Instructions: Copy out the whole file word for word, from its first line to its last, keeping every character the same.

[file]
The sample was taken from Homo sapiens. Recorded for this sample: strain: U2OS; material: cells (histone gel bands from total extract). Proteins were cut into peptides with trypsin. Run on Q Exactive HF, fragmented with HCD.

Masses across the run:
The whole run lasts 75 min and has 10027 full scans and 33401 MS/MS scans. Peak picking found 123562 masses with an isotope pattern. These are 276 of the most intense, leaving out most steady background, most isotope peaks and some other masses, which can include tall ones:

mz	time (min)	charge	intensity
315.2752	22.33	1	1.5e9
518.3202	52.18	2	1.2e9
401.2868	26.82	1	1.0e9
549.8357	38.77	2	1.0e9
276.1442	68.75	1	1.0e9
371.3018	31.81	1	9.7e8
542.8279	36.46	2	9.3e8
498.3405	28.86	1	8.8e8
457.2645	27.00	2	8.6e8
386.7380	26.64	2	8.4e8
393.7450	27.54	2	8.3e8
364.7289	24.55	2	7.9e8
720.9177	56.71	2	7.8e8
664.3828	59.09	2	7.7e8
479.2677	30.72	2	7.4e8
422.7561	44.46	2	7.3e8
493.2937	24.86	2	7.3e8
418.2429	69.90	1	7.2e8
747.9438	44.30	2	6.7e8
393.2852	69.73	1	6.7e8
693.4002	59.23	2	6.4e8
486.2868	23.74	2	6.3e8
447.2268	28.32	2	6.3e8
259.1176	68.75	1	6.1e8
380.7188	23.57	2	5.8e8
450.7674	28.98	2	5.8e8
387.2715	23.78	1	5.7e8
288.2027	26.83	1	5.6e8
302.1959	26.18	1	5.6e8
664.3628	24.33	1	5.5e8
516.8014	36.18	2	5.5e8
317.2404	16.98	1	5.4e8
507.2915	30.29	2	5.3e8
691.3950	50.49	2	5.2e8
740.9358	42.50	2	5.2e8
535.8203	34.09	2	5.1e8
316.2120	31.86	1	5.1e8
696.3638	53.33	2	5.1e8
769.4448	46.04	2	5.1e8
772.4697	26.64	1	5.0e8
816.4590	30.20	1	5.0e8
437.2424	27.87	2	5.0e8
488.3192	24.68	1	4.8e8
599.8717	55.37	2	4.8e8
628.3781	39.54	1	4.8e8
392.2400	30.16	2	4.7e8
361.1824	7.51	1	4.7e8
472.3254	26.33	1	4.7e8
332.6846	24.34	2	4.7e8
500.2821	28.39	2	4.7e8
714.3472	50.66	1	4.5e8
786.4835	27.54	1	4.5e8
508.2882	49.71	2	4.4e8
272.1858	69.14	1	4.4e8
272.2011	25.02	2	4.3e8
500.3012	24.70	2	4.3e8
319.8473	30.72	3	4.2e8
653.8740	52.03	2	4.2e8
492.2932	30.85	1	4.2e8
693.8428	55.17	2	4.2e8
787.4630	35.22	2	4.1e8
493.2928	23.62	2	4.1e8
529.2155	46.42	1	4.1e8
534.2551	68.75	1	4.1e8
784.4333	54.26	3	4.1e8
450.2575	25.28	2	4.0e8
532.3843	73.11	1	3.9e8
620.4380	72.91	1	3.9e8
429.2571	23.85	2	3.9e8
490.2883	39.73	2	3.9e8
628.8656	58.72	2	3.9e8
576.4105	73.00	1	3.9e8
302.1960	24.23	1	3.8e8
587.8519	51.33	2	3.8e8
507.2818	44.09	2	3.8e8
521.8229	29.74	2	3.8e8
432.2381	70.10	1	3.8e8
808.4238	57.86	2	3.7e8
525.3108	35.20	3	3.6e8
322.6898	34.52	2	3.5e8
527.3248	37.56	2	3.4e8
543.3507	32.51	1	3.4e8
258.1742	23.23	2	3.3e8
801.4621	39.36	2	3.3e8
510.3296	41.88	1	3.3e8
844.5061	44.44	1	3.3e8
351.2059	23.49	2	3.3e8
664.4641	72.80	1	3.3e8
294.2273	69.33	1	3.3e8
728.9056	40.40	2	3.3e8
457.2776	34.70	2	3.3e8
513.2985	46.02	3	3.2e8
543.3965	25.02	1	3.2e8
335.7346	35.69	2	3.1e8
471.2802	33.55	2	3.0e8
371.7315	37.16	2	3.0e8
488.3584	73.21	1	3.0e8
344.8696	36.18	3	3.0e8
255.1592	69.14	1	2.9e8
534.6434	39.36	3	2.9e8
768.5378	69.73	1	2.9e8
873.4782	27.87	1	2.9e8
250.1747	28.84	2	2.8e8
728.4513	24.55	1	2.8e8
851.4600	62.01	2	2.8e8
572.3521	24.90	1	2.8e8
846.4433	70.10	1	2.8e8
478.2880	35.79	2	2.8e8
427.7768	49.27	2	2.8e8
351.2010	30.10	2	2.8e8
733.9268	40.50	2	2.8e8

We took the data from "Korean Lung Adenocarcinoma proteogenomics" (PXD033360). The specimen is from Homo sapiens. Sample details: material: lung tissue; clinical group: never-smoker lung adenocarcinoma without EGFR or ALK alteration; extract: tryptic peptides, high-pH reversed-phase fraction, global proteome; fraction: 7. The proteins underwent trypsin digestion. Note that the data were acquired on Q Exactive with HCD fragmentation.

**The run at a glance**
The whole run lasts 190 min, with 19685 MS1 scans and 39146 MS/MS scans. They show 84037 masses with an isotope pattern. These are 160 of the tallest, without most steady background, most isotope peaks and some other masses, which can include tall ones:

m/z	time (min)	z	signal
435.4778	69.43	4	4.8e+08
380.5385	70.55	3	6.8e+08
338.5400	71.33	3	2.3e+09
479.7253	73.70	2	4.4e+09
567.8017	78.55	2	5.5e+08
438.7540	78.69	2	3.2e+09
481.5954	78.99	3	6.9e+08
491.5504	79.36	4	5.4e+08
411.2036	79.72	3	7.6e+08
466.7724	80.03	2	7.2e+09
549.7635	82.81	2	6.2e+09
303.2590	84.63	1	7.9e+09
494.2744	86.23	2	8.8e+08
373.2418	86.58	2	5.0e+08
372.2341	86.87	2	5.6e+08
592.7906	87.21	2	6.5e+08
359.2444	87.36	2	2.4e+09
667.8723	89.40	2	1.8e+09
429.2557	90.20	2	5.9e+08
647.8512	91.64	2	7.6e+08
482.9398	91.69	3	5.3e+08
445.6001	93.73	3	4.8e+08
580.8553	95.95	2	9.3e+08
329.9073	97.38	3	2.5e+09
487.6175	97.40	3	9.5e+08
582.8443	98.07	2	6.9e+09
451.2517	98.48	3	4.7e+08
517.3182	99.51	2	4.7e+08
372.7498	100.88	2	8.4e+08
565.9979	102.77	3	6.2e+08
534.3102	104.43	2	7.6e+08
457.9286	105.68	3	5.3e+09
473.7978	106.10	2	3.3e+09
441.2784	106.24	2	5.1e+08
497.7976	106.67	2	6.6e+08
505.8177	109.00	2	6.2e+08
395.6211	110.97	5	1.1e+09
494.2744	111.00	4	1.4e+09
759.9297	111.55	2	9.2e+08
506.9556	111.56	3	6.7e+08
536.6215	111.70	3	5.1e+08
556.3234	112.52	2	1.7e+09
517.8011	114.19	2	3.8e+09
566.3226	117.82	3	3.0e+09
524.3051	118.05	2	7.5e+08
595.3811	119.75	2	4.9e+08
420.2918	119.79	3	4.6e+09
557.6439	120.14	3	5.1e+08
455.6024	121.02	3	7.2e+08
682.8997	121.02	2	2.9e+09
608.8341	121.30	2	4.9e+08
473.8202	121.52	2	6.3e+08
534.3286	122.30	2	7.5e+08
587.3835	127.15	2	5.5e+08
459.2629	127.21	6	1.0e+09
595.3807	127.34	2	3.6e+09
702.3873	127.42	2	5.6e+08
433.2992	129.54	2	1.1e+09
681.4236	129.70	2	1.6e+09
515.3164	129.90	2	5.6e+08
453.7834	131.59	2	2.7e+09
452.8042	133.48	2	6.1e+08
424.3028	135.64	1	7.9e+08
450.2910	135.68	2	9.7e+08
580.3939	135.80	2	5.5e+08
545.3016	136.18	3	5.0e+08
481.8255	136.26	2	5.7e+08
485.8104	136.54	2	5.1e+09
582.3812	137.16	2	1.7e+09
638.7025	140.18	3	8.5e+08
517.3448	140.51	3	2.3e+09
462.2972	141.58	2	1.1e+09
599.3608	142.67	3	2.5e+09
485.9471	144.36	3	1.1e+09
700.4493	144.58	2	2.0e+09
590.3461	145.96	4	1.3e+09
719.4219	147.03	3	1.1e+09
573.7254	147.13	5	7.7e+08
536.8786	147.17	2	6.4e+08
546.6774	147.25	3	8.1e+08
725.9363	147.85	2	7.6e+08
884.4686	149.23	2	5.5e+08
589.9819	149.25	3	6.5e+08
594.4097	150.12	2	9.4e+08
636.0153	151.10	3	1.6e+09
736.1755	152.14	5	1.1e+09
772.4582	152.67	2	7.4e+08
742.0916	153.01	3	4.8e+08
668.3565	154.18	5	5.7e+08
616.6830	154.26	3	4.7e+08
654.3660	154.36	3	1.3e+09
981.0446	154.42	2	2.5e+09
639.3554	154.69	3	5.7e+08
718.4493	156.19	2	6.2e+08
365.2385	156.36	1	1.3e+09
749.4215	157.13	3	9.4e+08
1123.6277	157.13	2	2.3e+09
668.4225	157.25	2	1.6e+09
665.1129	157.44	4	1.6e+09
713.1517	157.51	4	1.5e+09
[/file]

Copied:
The sample was taken from Homo sapiens. Recorded for this sample: strain: U2OS; material: cells (histone gel bands from total extract). Proteins were cut into peptides with trypsin. Run on Q Exactive HF, fragmented with HCD.

Masses across the run:
The whole run lasts 75 min and has 10027 full scans and 33401 MS/MS scans. Peak picking found 123562 masses with an isotope pattern. These are 276 of the most intense, leaving out most steady background, most isotope peaks and some other masses, which can include tall ones:

mz	time (min)	charge	intensity
315.2752	22.33	1	1.5e9
518.3202	52.18	2	1.2e9
401.2868	26.82	1	1.0e9
549.8357	38.77	2	1.0e9
276.1442	68.75	1	1.0e9
371.3018	31.81	1	9.7e8
542.8279	36.46	2	9.3e8
498.3405	28.86	1	8.8e8
457.2645	27.00	2	8.6e8
386.7380	26.64	2	8.4e8
393.7450	27.54	2	8.3e8
364.7289	24.55	2	7.9e8
720.9177	56.71	2	7.8e8
664.3828	59.09	2	7.7e8
479.2677	30.72	2	7.4e8
422.7561	44.46	2	7.3e8
493.2937	24.86	2	7.3e8
418.2429	69.90	1	7.2e8
747.9438	44.30	2	6.7e8
393.2852	69.73	1	6.7e8
693.4002	59.23	2	6.4e8
486.2868	23.74	2	6.3e8
447.2268	28.32	2	6.3e8
259.1176	68.75	1	6.1e8
380.7188	23.57	2	5.8e8
450.7674	28.98	2	5.8e8
387.2715	23.78	1	5.7e8
288.2027	26.83	1	5.6e8
302.1959	26.18	1	5.6e8
664.3628	24.33	1	5.5e8
516.8014	36.18	2	5.5e8
317.2404	16.98	1	5.4e8
507.2915	30.29	2	5.3e8
691.3950	50.49	2	5.2e8
740.9358	42.50	2	5.2e8
535.8203	34.09	2	5.1e8
316.2120	31.86	1	5.1e8
696.3638	53.33	2	5.1e8
769.4448	46.04	2	5.1e8
772.4697	26.64	1	5.0e8
816.4590	30.20	1	5.0e8
437.2424	27.87	2	5.0e8
488.3192	24.68	1	4.8e8
599.8717	55.37	2	4.8e8
628.3781	39.54	1	4.8e8
392.2400	30.16	2	4.7e8
361.1824	7.51	1	4.7e8
472.3254	26.33	1	4.7e8
332.6846	24.34	2	4.7e8
500.2821	28.39	2	4.7e8
714.3472	50.66	1	4.5e8
786.4835	27.54	1	4.5e8
508.2882	49.71	2	4.4e8
272.1858	69.14	1	4.4e8
272.2011	25.02	2	4.3e8
500.3012	24.70	2	4.3e8
319.8473	30.72	3	4.2e8
653.8740	52.03	2	4.2e8
492.2932	30.85	1	4.2e8
693.8428	55.17	2	4.2e8
787.4630	35.22	2	4.1e8
493.2928	23.62	2	4.1e8
529.2155	46.42	1	4.1e8
534.2551	68.75	1	4.1e8
784.4333	54.26	3	4.1e8
450.2575	25.28	2	4.0e8
532.3843	73.11	1	3.9e8
620.4380	72.91	1	3.9e8
429.2571	23.85	2	3.9e8
490.2883	39.73	2	3.9e8
628.8656	58.72	2	3.9e8
576.4105	73.00	1	3.9e8
302.1960	24.23	1	3.8e8
587.8519	51.33	2	3.8e8
507.2818	44.09	2	3.8e8
521.8229	29.74	2	3.8e8
432.2381	70.10	1	3.8e8
808.4238	57.86	2	3.7e8
525.3108	35.20	3	3.6e8
322.6898	34.52	2	3.5e8
527.3248	37.56	2	3.4e8
543.3507	32.51	1	3.4e8
258.1742	23.23	2	3.3e8
801.4621	39.36	2	3.3e8
510.3296	41.88	1	3.3e8
844.5061	44.44	1	3.3e8
351.2059	23.49	2	3.3e8
664.4641	72.80	1	3.3e8
294.2273	69.33	1	3.3e8
728.9056	40.40	2	3.3e8
457.2776	34.70	2	3.3e8
513.2985	46.02	3	3.2e8
543.3965	25.02	1	3.2e8
335.7346	35.69	2	3.1e8
471.2802	33.55	2	3.0e8
371.7315	37.16	2	3.0e8
488.3584	73.21	1	3.0e8
344.8696	36.18	3	3.0e8
255.1592	69.14	1	2.9e8
534.6434	39.36	3	2.9e8
768.5378	69.73	1	2.9e8
873.4782	27.87	1	2.9e8
250.1747	28.84	2	2.8e8
728.4513	24.55	1	2.8e8
851.4600	62.01	2	2.8e8
572.3521	24.90	1	2.8e8
846.4433	70.10	1	2.8e8
478.2880	35.79	2	2.8e8
427.7768	49.27	2	2.8e8
351.2010	30.10	2	2.8e8
733.9268	40.50	2	2.8e8

We took the data from "Korean Lung Adenocarcinoma proteogenomics" (PXD033360). The specimen is from Homo sapiens. Sample details: material: lung tissue; clinical group: never-smoker lung adenocarcinoma without EGFR or ALK alteration; extract: tryptic peptides, high-pH reversed-phase fraction, global proteome; fraction: 7. The proteins underwent trypsin digestion. Note that the data were acquired on Q Exactive with HCD fragmentation.

**The run at a glance**
The whole run lasts 190 min, with 19685 MS1 scans and 39146 MS/MS scans. They show 84037 masses with an isotope pattern. These are 160 of the tallest, without most steady background, most isotope peaks and some other masses, which can include tall ones:

m/z	time (min)	z	signal
435.4778	69.43	4	4.8e+08
380.5385	70.55	3	6.8e+08
338.5400	71.33	3	2.3e+09
479.7253	73.70	2	4.4e+09
567.8017	78.55	2	5.5e+08
438.7540	78.69	2	3.2e+09
481.5954	78.99	3	6.9e+08
491.5504	79.36	4	5.4e+08
411.2036	79.72	3	7.6e+08
466.7724	80.03	2	7.2e+09
549.7635	82.81	2	6.2e+09
303.2590	84.63	1	7.9e+09
494.2744	86.23	2	8.8e+08
373.2418	86.58	2	5.0e+08
372.2341	86.87	2	5.6e+08
592.7906	87.21	2	6.5e+08
359.2444	87.36	2	2.4e+09
667.8723	89.40	2	1.8e+09
429.2557	90.20	2	5.9e+08
647.8512	91.64	2	7.6e+08
482.9398	91.69	3	5.3e+08
445.6001	93.73	3	4.8e+08
580.8553	95.95	2	9.3e+08
329.9073	97.38	3	2.5e+09
487.6175	97.40	3	9.5e+08
582.8443	98.07	2	6.9e+09
451.2517	98.48	3	4.7e+08
517.3182	99.51	2	4.7e+08
372.7498	100.88	2	8.4e+08
565.9979	102.77	3	6.2e+08
534.3102	104.43	2	7.6e+08
457.9286	105.68	3	5.3e+09
473.7978	106.10	2	3.3e+09
441.2784	106.24	2	5.1e+08
497.7976	106.67	2	6.6e+08
505.8177	109.00	2	6.2e+08
395.6211	110.97	5	1.1e+09
494.2744	111.00	4	1.4e+09
759.9297	111.55	2	9.2e+08
506.9556	111.56	3	6.7e+08
536.6215	111.70	3	5.1e+08
556.3234	112.52	2	1.7e+09
517.8011	114.19	2	3.8e+09
566.3226	117.82	3	3.0e+09
524.3051	118.05	2	7.5e+08
595.3811	119.75	2	4.9e+08
420.2918	119.79	3	4.6e+09
557.6439	120.14	3	5.1e+08
455.6024	121.02	3	7.2e+08
682.8997	121.02	2	2.9e+09
608.8341	121.30	2	4.9e+08
473.8202	121.52	2	6.3e+08
534.3286	122.30	2	7.5e+08
587.3835	127.15	2	5.5e+08
459.2629	127.21	6	1.0e+09
595.3807	127.34	2	3.6e+09
702.3873	127.42	2	5.6e+08
433.2992	129.54	2	1.1e+09
681.4236	129.70	2	1.6e+09
515.3164	129.90	2	5.6e+08
453.7834	131.59	2	2.7e+09
452.8042	133.48	2	6.1e+08
424.3028	135.64	1	7.9e+08
450.2910	135.68	2	9.7e+08
580.3939	135.80	2	5.5e+08
545.3016	136.18	3	5.0e+08
481.8255	136.26	2	5.7e+08
485.8104	136.54	2	5.1e+09
582.3812	137.16	2	1.7e+09
638.7025	140.18	3	8.5e+08
517.3448	140.51	3	2.3e+09
462.2972	141.58	2	1.1e+09
599.3608	142.67	3	2.5e+09
485.9471	144.36	3	1.1e+09
700.4493	144.58	2	2.0e+09
590.3461	145.96	4	1.3e+09
719.4219	147.03	3	1.1e+09
573.7254	147.13	5	7.7e+08
536.8786	147.17	2	6.4e+08
546.6774	147.25	3	8.1e+08
725.9363	147.85	2	7.6e+08
884.4686	149.23	2	5.5e+08
589.9819	149.25	3	6.5e+08
594.4097	150.12	2	9.4e+08
636.0153	151.10	3	1.6e+09
736.1755	152.14	5	1.1e+09
772.4582	152.67	2	7.4e+08
742.0916	153.01	3	4.8e+08
668.3565	154.18	5	5.7e+08
616.6830	154.26	3	4.7e+08
654.3660	154.36	3	1.3e+09
981.0446	154.42	2	2.5e+09
639.3554	154.69	3	5.7e+08
718.4493	156.19	2	6.2e+08
365.2385	156.36	1	1.3e+09
749.4215	157.13	3	9.4e+08
1123.6277	157.13	2	2.3e+09
668.4225	157.25	2	1.6e+09
665.1129	157.44	4	1.6e+09
713.1517	157.51	4	1.5e+09